News – General corporate and securities matters
30 March 2015
Start-ups and growth companies are once again the ‘talk of the town’ in the investment community. In a period of six months nearly 200 million euro has been raised among wealthy Belgians. If all goes well, half a billion euro will be available for aspiring entrepreneurs after the summer. ‘The difficult years are behind us’, says one relieved industry player.
Journalists: Stijn Demeester and Jan De Schamphelaere – De Tijd – March 28, 2015
The amounts that have been recently raised by venture capital funds are unprecedented for Flanders. A survey of De Tijd shows that in the course of the past six months approximately 200 million euro was raised by venture capital funds focused on start-ups and growth companies. Wealthy families and successful entrepreneurs are waiting in line to fulfill the financial needs of start-ups.
One of these funds is Smartfin Capital, the fund of Jurgen Ingels who sold his payments company Clear2Pay for 375 million euro last year. With his fund, Ingels focuses on promising start-ups in financial technology and has already raised 51 million euro in the past months. He expects a final closing of 75 million euro and is already dreaming out loud of a second fund.
Ingels is also investor and founder of Volta Ventures, the fund of ‘tech stars’ such as Peter Hinssen (Across), Jonas Dhaenens (Combell), Alain De Taeye (TomTom) and Jan Vorstermans (formerly COO of Telenet). This week it became clear that Marc Coucke has made a multi million investment in Volta. Volta has already secured 45 million euro to invest in emerging software and internet companies.
It is a constant trend that successful entrepreneurs are reinvesting their capital in start-ups. The investor list of Hummingbird Opportunity Fund of Barend Van den Brande reads like a who’s who of the Flemish entrepreneurial community. At the end of October Van den Brande raised 25 million dollar (23 million euro) in ten days from investors such as Wouter Vandenhaute and Erik Watté of Woestijnvis, Michel Delbaere (Crop's), the family Vangheluwe (Winsol) and Guido Van Der Schueren (ex-Artwork Systems). The fund will invest in Turkish and Flemish internet start-ups.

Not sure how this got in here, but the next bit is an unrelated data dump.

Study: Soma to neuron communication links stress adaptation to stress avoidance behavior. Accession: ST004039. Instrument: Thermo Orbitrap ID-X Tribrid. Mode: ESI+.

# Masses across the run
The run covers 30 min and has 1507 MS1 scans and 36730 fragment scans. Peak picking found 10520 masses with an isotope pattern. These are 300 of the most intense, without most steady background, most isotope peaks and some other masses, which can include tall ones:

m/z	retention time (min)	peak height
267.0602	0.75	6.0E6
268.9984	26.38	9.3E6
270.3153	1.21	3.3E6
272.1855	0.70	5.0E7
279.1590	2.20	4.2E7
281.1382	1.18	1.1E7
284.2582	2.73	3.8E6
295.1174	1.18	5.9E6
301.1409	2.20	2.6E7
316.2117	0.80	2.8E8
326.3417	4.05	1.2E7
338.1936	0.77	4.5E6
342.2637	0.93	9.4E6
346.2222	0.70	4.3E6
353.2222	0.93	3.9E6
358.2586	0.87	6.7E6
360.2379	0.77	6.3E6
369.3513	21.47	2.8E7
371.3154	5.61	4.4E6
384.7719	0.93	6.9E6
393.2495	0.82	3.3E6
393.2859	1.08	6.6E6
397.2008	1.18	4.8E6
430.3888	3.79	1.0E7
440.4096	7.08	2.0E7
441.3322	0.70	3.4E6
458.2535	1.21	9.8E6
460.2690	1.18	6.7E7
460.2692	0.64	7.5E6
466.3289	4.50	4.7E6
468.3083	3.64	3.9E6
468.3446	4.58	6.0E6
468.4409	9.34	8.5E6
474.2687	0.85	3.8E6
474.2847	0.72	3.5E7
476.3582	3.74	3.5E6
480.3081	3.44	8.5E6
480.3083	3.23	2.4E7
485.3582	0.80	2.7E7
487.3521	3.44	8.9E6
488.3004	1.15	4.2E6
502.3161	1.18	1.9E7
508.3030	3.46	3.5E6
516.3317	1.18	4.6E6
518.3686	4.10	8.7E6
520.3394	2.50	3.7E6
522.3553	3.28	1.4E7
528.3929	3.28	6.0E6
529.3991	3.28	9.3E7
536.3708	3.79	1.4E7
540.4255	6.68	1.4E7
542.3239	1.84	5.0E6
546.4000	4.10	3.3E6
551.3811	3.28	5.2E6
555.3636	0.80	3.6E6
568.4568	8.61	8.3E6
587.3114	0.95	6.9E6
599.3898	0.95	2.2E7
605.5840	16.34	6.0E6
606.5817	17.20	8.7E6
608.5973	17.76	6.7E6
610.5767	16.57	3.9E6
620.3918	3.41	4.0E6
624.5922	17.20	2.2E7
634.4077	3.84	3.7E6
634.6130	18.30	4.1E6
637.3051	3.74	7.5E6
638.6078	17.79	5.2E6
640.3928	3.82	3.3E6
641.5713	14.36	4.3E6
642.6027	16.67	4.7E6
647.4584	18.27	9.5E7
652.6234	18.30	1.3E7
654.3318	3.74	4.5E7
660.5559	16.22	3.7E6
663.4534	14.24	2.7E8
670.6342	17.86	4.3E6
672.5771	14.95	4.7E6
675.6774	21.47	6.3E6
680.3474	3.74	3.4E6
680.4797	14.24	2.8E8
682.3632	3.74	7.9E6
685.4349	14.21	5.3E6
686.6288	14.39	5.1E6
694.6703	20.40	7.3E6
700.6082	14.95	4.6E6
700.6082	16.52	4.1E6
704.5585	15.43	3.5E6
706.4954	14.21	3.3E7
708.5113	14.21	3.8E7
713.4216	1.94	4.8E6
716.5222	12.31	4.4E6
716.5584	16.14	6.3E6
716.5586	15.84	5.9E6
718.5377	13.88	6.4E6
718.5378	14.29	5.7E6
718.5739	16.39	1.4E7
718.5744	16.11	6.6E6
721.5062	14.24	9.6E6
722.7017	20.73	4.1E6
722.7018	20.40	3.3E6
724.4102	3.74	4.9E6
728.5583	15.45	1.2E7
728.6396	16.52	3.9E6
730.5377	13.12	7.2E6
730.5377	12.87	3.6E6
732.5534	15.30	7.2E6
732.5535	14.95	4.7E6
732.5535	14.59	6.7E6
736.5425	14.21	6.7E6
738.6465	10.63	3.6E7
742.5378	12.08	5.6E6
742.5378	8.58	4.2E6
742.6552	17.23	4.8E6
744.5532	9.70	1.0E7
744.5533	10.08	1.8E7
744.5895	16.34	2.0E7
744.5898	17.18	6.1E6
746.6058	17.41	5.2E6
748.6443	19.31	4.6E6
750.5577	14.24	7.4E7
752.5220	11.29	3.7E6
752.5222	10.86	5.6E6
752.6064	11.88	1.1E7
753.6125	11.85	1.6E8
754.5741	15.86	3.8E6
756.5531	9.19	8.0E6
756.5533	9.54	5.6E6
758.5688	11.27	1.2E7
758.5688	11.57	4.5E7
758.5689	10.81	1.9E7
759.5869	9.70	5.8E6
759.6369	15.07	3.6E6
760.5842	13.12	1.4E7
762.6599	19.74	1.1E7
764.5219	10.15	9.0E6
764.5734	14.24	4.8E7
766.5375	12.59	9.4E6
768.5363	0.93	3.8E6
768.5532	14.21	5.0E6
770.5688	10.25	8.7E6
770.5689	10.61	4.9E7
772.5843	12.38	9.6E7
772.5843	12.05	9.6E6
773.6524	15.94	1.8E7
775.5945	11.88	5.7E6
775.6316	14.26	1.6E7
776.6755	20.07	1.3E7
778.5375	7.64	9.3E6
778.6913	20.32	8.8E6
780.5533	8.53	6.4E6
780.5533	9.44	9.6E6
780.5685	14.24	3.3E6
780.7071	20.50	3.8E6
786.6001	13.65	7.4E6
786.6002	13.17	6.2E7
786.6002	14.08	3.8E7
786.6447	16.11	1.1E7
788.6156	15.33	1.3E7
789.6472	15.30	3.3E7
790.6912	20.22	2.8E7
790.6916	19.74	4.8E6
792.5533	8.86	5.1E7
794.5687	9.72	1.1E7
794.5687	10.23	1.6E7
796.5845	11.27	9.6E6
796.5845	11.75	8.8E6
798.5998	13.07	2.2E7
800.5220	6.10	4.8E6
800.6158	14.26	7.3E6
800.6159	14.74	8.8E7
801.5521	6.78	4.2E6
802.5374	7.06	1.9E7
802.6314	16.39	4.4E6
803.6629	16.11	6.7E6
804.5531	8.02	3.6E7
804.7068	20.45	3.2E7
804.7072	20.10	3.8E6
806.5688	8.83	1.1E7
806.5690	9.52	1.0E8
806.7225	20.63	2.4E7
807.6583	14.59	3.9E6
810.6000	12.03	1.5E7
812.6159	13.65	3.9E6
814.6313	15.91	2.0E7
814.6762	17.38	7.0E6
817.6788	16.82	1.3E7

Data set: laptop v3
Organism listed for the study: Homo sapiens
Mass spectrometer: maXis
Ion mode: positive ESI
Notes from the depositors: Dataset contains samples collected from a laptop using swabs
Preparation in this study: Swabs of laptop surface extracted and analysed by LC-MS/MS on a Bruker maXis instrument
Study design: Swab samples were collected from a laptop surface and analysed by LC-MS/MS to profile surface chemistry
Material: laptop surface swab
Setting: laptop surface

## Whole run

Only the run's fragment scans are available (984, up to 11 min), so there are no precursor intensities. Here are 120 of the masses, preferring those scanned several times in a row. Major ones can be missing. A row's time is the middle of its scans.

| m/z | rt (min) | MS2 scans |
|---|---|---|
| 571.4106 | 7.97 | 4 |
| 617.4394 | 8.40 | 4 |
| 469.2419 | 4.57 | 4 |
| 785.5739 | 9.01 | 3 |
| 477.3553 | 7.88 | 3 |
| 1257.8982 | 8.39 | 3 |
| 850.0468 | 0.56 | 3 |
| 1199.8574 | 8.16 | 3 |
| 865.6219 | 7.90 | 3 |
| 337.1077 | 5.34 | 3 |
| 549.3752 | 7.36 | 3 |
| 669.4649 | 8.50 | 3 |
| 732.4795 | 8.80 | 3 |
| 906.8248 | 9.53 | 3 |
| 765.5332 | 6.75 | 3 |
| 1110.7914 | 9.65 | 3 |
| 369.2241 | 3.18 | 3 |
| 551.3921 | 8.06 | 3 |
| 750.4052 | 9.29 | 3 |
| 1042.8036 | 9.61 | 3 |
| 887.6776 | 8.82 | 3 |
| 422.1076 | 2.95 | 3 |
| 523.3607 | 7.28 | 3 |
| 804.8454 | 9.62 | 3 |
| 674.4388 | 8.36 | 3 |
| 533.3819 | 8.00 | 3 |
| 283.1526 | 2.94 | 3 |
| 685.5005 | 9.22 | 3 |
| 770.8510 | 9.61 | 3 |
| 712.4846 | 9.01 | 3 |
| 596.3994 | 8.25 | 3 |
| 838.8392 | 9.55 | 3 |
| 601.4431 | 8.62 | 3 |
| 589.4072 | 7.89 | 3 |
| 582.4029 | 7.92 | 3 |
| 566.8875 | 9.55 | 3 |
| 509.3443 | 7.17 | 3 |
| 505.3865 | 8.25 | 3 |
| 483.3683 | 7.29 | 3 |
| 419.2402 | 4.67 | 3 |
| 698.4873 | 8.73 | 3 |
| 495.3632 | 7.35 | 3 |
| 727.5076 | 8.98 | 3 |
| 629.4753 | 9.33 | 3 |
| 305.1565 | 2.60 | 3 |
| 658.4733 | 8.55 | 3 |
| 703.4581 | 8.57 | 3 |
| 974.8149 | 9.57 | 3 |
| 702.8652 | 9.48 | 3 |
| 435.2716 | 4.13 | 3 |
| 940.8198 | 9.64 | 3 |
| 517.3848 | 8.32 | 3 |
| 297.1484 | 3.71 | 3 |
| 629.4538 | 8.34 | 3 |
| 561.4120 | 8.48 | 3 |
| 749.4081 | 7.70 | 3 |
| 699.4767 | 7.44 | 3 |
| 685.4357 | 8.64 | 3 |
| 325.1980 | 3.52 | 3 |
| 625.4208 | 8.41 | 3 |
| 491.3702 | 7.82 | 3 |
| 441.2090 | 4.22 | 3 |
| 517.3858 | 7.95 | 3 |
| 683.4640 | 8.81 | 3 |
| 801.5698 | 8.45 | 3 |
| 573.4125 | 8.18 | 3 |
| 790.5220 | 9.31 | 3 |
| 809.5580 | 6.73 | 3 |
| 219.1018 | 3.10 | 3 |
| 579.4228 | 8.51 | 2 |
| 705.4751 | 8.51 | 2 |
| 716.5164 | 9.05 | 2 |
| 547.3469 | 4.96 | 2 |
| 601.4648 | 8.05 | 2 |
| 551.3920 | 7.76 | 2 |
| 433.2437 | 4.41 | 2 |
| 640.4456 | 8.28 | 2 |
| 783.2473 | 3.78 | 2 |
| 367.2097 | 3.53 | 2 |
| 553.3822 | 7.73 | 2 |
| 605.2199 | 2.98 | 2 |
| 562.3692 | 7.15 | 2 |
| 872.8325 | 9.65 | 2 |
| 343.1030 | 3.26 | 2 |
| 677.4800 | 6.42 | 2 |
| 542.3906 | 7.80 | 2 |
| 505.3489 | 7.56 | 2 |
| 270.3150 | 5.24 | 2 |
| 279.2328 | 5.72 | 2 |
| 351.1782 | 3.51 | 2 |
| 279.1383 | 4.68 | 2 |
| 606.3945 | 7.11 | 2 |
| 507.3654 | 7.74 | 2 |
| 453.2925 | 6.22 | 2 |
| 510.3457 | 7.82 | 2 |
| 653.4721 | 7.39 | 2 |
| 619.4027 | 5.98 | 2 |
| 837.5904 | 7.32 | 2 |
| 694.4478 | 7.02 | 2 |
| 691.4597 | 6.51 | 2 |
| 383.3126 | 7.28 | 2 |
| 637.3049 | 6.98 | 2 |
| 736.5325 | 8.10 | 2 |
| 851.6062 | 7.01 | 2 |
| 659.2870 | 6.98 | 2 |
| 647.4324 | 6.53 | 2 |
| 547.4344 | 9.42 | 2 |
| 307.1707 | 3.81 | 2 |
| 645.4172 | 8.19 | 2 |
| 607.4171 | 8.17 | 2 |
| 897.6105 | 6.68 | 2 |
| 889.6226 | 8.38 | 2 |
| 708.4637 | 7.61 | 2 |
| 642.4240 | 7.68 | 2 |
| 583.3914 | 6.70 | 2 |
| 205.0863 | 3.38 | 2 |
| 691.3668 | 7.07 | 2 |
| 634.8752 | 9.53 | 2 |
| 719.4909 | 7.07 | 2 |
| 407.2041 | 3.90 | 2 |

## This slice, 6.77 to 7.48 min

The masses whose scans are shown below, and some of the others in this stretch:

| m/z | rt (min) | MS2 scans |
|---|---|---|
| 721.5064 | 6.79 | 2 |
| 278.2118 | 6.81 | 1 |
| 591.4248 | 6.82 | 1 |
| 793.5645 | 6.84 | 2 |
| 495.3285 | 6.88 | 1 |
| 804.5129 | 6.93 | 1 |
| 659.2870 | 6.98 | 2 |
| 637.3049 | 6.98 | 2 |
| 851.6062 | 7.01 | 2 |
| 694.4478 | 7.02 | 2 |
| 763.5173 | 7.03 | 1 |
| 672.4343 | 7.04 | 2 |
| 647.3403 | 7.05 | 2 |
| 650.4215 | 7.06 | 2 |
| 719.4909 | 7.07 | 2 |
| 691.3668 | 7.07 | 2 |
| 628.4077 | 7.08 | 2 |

Investments at universities are also flourishing. Capital-E, a fund manager closely associated with research center IMEC, closed its second fund at 56 million euro at the beginning of this month. The team, specialized in micro and nano electronics, has already invested in three companies.
Qbic is the last in line to raise millions. The intra-university fund of biotech veteran Marc Zabeau and Martin De Prycker (formerly head of Barco) increased its capital this week with one third to 41 million euro. The fresh funds are provided by institutional investors and one private investor. ‘We have never actively searched for private funds, but several private investors have approached us’. In order to meet this demand, Zabeau and De Prycker are already planning a second fund targeted at high net worth individuals and family offices.
And this is not the end. Today, three additional large funds are underway to raise capital during the next months. Two of them are biotech funds, the Fund+ of Desiré Collen and Chris Buyse (ex-Thrombogenics) and Valiance of the London-resident Belgian Jan Pensaert, and VenturWise, a venture capital fund of (again) Jan Vorstermans. Together they are planning to raise an additional 250 million euro. If all goes well, half a billion euro will be available after the summer to invest in start-ups. And this number is probably an underestimation. Several initiatives remain under the radar screen and wealthy families can also opt for direct investments.
‘Venture capital is booming again’ concludes Jos Peeters of Capricorn, which raised an additional 7.6 million euro for its e-health fund in October. ‘Every week, newspapers write about new start-ups, while there was no interest at all a couple of years ago. In addition, there is no denying that investors are getting tired of the low interest rate environment. This also leads to investments.’
The low interest rate environment is of course also relevant for small investors. However, those are largely absent from the venture capital scene, which appears to be the exclusive playground of institutional investors, wealthy families and ‘high networth individuals’. Why?
‘Venture capital is too risky for small investors’, says Frank Maene of Volta Ventures. ‘Contrary to private equity, we do not invest in cash flow generating enterprises. By definition we invest in companies that are often lossmaking, have little or no turnover, or do not even have a product ready. It should not be forgotten that one could lose everything with venture capital. You cannot do this to small investors.’
‘It should also be noted that historical venture capital returns are lower than investments in real estate or equity’, adds Sam Desimpel. He co-manages the assets of family Desimpel and is founder of Princip.al, a network gathering about 100 Belgian family offices. ‘Why then do wealthy families and entrepreneurs invest in venture capital? It is often based on passion and conviction’, says Desimpel. ‘Also, one should not forget that sector expertise offers an advantage. Persons like Rudy Mariën or Jurgen Ingels have deep sector-specific expertise. Also, their network offers a myriad of opportunities. Such a track record is often indispensable to convince their network”.
Although venture capital funds are mushrooming nowadays, Jan Vorstermans is of the opinion that there cannot be too many. ‘There still is an enormous financing gap between early stage investments and private equity funding. The lack of such funds is the reason why so few local start-ups grow into world players.’ ‘Investors are cooperating well’, concludes Marc Zabeau. ‘In Flanders, the need for funds is still larger than what is available.’